There's racism and then there's institutionalized racism. Here's the difference: regular old racism is like your brother saying that he could beat you at Monopoly any day, while institutionalized racism is like him rigging the game so that he always wins. There's the injustice of Jim Crow, which would have kept Sadie and Bessie Delany from sitting next to their grandfather on the bus. There's the Japanese internment camps created during WW2, which imprisoned American citizens without trial. And there's the countless subtle ways that classism and racism are enforced through backhanded laws and societal stereotypes. As with most things, Sadie and Bessie learn that living well is the best revenge—and boy do they live well.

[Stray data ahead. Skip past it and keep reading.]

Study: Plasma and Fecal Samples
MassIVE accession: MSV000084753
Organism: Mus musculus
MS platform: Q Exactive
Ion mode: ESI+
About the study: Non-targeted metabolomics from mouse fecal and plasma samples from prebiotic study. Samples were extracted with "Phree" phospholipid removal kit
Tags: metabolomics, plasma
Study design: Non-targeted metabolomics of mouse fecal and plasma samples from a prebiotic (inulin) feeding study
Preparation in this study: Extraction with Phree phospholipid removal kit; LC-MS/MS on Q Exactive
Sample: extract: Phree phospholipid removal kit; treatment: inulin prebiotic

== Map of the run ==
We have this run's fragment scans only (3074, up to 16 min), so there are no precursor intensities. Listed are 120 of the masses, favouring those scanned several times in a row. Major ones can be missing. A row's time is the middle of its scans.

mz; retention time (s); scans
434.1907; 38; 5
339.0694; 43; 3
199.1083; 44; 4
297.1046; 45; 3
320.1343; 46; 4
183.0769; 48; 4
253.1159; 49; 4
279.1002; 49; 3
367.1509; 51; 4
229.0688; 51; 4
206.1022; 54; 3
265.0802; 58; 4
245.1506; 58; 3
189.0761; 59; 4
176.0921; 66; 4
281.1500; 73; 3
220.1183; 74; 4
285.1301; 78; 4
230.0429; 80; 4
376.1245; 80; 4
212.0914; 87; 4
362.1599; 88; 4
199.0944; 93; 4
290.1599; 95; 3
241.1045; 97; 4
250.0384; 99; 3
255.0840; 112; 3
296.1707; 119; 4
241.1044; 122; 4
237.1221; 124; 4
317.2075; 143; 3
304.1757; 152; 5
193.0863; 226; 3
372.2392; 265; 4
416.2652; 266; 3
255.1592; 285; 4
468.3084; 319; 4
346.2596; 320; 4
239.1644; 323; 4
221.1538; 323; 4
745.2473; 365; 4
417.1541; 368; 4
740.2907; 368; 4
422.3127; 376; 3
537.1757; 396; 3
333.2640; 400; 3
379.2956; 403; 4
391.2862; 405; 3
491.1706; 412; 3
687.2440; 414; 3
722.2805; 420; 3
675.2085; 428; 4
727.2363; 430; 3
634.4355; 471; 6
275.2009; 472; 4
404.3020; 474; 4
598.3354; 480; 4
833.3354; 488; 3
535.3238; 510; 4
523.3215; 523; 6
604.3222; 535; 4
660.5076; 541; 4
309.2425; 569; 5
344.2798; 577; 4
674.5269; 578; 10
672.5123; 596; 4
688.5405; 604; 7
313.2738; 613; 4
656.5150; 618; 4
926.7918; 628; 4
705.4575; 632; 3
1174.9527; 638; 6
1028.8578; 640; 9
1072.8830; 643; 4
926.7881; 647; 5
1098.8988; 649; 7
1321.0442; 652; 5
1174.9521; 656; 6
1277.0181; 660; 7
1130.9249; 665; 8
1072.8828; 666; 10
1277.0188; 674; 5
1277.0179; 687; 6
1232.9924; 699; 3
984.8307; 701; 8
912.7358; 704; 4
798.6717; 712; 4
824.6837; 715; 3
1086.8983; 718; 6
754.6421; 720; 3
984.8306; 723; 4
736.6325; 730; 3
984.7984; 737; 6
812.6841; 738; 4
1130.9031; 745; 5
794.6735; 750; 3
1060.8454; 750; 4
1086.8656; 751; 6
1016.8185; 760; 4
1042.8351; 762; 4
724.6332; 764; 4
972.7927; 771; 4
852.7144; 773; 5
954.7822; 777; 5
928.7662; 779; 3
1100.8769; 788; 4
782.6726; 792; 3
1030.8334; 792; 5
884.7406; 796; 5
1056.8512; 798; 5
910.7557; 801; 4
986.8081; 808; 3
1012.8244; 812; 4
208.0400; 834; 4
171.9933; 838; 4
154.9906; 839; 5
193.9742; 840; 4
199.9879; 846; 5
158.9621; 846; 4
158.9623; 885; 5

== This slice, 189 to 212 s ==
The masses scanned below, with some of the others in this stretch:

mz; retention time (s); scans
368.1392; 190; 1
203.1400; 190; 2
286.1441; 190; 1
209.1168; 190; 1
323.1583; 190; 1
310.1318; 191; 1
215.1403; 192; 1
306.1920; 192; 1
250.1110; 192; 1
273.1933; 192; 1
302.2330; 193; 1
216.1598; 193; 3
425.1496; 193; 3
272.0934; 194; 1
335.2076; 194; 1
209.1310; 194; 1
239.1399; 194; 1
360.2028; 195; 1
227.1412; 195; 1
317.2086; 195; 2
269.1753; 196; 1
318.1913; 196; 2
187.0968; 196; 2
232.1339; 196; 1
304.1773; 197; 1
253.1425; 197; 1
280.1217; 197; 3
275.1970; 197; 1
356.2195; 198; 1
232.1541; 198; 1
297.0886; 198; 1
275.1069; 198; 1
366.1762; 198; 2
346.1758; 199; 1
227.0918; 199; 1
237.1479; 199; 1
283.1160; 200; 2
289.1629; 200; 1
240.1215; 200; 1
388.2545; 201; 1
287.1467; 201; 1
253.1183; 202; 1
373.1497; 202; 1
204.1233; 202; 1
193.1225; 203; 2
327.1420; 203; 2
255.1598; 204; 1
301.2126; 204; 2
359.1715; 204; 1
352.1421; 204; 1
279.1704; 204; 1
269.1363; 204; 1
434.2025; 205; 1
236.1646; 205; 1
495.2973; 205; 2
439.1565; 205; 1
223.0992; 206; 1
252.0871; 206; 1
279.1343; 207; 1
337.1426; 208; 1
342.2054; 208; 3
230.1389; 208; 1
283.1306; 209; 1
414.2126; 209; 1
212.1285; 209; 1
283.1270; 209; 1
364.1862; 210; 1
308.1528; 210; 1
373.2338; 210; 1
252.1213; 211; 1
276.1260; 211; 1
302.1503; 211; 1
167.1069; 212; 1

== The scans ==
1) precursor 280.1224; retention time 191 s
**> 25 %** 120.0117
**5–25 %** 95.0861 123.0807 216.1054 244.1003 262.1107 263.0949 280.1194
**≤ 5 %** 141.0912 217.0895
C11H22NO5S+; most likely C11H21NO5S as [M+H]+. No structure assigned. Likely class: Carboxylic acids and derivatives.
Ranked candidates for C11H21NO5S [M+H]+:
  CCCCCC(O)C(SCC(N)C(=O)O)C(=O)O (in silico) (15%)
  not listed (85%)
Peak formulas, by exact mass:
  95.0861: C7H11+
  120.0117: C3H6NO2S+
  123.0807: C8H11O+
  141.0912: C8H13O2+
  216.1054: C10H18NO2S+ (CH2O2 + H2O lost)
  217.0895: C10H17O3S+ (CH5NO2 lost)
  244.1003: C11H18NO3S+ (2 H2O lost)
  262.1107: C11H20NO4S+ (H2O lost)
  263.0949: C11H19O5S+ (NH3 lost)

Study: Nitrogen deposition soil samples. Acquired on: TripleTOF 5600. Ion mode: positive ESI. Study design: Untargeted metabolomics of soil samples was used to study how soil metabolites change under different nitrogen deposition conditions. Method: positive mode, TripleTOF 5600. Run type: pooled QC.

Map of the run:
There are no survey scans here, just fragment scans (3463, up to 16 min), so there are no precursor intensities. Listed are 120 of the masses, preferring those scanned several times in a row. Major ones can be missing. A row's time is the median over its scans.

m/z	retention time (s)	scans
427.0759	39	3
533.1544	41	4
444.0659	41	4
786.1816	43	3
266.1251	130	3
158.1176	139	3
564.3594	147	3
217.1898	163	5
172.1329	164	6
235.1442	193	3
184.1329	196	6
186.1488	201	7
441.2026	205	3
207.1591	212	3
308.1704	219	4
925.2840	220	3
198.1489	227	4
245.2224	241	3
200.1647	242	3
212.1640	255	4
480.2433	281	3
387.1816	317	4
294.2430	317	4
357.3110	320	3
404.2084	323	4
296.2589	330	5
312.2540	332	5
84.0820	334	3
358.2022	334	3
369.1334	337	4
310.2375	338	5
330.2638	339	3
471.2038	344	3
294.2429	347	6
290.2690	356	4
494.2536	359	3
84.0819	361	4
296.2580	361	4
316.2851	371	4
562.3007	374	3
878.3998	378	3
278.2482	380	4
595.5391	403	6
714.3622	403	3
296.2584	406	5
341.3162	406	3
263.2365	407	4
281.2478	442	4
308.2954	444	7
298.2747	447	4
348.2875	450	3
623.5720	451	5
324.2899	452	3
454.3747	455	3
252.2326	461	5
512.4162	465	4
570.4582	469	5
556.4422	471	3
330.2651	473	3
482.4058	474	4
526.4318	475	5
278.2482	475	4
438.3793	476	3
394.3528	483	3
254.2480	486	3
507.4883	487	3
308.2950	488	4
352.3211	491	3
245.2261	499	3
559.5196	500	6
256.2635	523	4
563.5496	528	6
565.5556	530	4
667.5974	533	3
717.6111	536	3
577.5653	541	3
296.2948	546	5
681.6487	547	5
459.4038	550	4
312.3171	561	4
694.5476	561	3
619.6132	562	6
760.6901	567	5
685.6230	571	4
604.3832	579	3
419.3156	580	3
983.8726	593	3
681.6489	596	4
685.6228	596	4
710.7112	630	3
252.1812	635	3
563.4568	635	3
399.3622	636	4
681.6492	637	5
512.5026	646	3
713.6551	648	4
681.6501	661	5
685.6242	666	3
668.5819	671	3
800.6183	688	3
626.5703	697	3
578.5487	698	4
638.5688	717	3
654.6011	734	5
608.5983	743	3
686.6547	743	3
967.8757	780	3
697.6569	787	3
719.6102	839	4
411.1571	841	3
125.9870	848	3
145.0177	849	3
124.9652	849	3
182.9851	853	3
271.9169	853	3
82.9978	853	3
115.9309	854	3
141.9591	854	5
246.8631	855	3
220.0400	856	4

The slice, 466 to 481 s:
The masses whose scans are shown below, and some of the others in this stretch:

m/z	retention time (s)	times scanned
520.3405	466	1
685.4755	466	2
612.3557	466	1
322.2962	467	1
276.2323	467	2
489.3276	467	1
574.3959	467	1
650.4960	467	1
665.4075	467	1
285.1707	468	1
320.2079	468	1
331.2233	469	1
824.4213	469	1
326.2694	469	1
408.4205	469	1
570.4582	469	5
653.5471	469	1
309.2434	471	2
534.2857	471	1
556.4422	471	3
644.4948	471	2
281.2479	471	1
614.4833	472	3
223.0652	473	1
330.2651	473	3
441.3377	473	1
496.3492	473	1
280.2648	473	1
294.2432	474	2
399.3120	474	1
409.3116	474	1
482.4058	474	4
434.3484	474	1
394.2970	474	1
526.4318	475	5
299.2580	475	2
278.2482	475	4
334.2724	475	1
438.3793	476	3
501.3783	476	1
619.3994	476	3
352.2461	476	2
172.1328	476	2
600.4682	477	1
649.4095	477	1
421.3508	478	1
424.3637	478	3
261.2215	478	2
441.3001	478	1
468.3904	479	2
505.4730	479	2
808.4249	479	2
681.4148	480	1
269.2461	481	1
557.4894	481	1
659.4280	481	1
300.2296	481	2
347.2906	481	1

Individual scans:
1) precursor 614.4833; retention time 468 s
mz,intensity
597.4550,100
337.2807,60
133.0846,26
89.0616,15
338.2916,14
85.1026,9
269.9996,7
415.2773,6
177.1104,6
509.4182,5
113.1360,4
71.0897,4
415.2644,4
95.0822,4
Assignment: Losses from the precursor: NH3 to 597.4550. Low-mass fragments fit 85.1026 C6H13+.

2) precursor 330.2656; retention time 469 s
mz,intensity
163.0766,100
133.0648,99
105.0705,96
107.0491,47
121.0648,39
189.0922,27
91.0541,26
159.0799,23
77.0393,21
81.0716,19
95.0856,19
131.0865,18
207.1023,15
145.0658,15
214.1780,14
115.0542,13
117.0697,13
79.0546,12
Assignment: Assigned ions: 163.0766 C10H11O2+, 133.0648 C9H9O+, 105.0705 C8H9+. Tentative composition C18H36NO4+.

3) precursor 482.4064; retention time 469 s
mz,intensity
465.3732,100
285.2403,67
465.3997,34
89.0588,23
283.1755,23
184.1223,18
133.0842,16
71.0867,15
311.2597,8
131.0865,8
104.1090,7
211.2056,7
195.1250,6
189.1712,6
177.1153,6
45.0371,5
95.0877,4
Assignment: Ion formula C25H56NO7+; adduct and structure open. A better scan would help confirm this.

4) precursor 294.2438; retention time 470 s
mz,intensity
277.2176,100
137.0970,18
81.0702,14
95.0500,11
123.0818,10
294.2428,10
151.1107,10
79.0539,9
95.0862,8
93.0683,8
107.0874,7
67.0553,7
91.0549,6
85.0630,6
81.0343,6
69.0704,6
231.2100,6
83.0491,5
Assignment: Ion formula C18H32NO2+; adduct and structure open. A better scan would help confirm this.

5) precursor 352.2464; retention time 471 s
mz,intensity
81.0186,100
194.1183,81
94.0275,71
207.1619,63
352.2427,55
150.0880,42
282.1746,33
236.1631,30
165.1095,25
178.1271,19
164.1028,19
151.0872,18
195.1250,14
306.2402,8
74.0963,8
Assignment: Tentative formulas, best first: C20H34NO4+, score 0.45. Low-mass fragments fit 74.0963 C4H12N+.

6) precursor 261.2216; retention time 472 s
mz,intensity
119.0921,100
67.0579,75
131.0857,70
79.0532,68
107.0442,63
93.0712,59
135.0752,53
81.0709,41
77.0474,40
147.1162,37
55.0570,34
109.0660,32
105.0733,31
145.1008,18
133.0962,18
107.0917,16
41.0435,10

Questions About Injustice
Why are Jim Crow laws so strange to Sadie and Bessie as kids?
In what ways is institutionalized racism used to hinder minority communities?
Why are Manross and his fellow black veterans not accepted with open arms by white Americans?
Why does Bessie become so involved in political activism?
Chew on This
Having Our Say highlights the irony of Jim Crow: that many white people had little ill will toward their black countrymen until the law said otherwise.
The greatest injustice faced by African Americans in Having Our Say is that they are not awarded a similar status to European Americans, despite having worked as hard (if not harder) for it.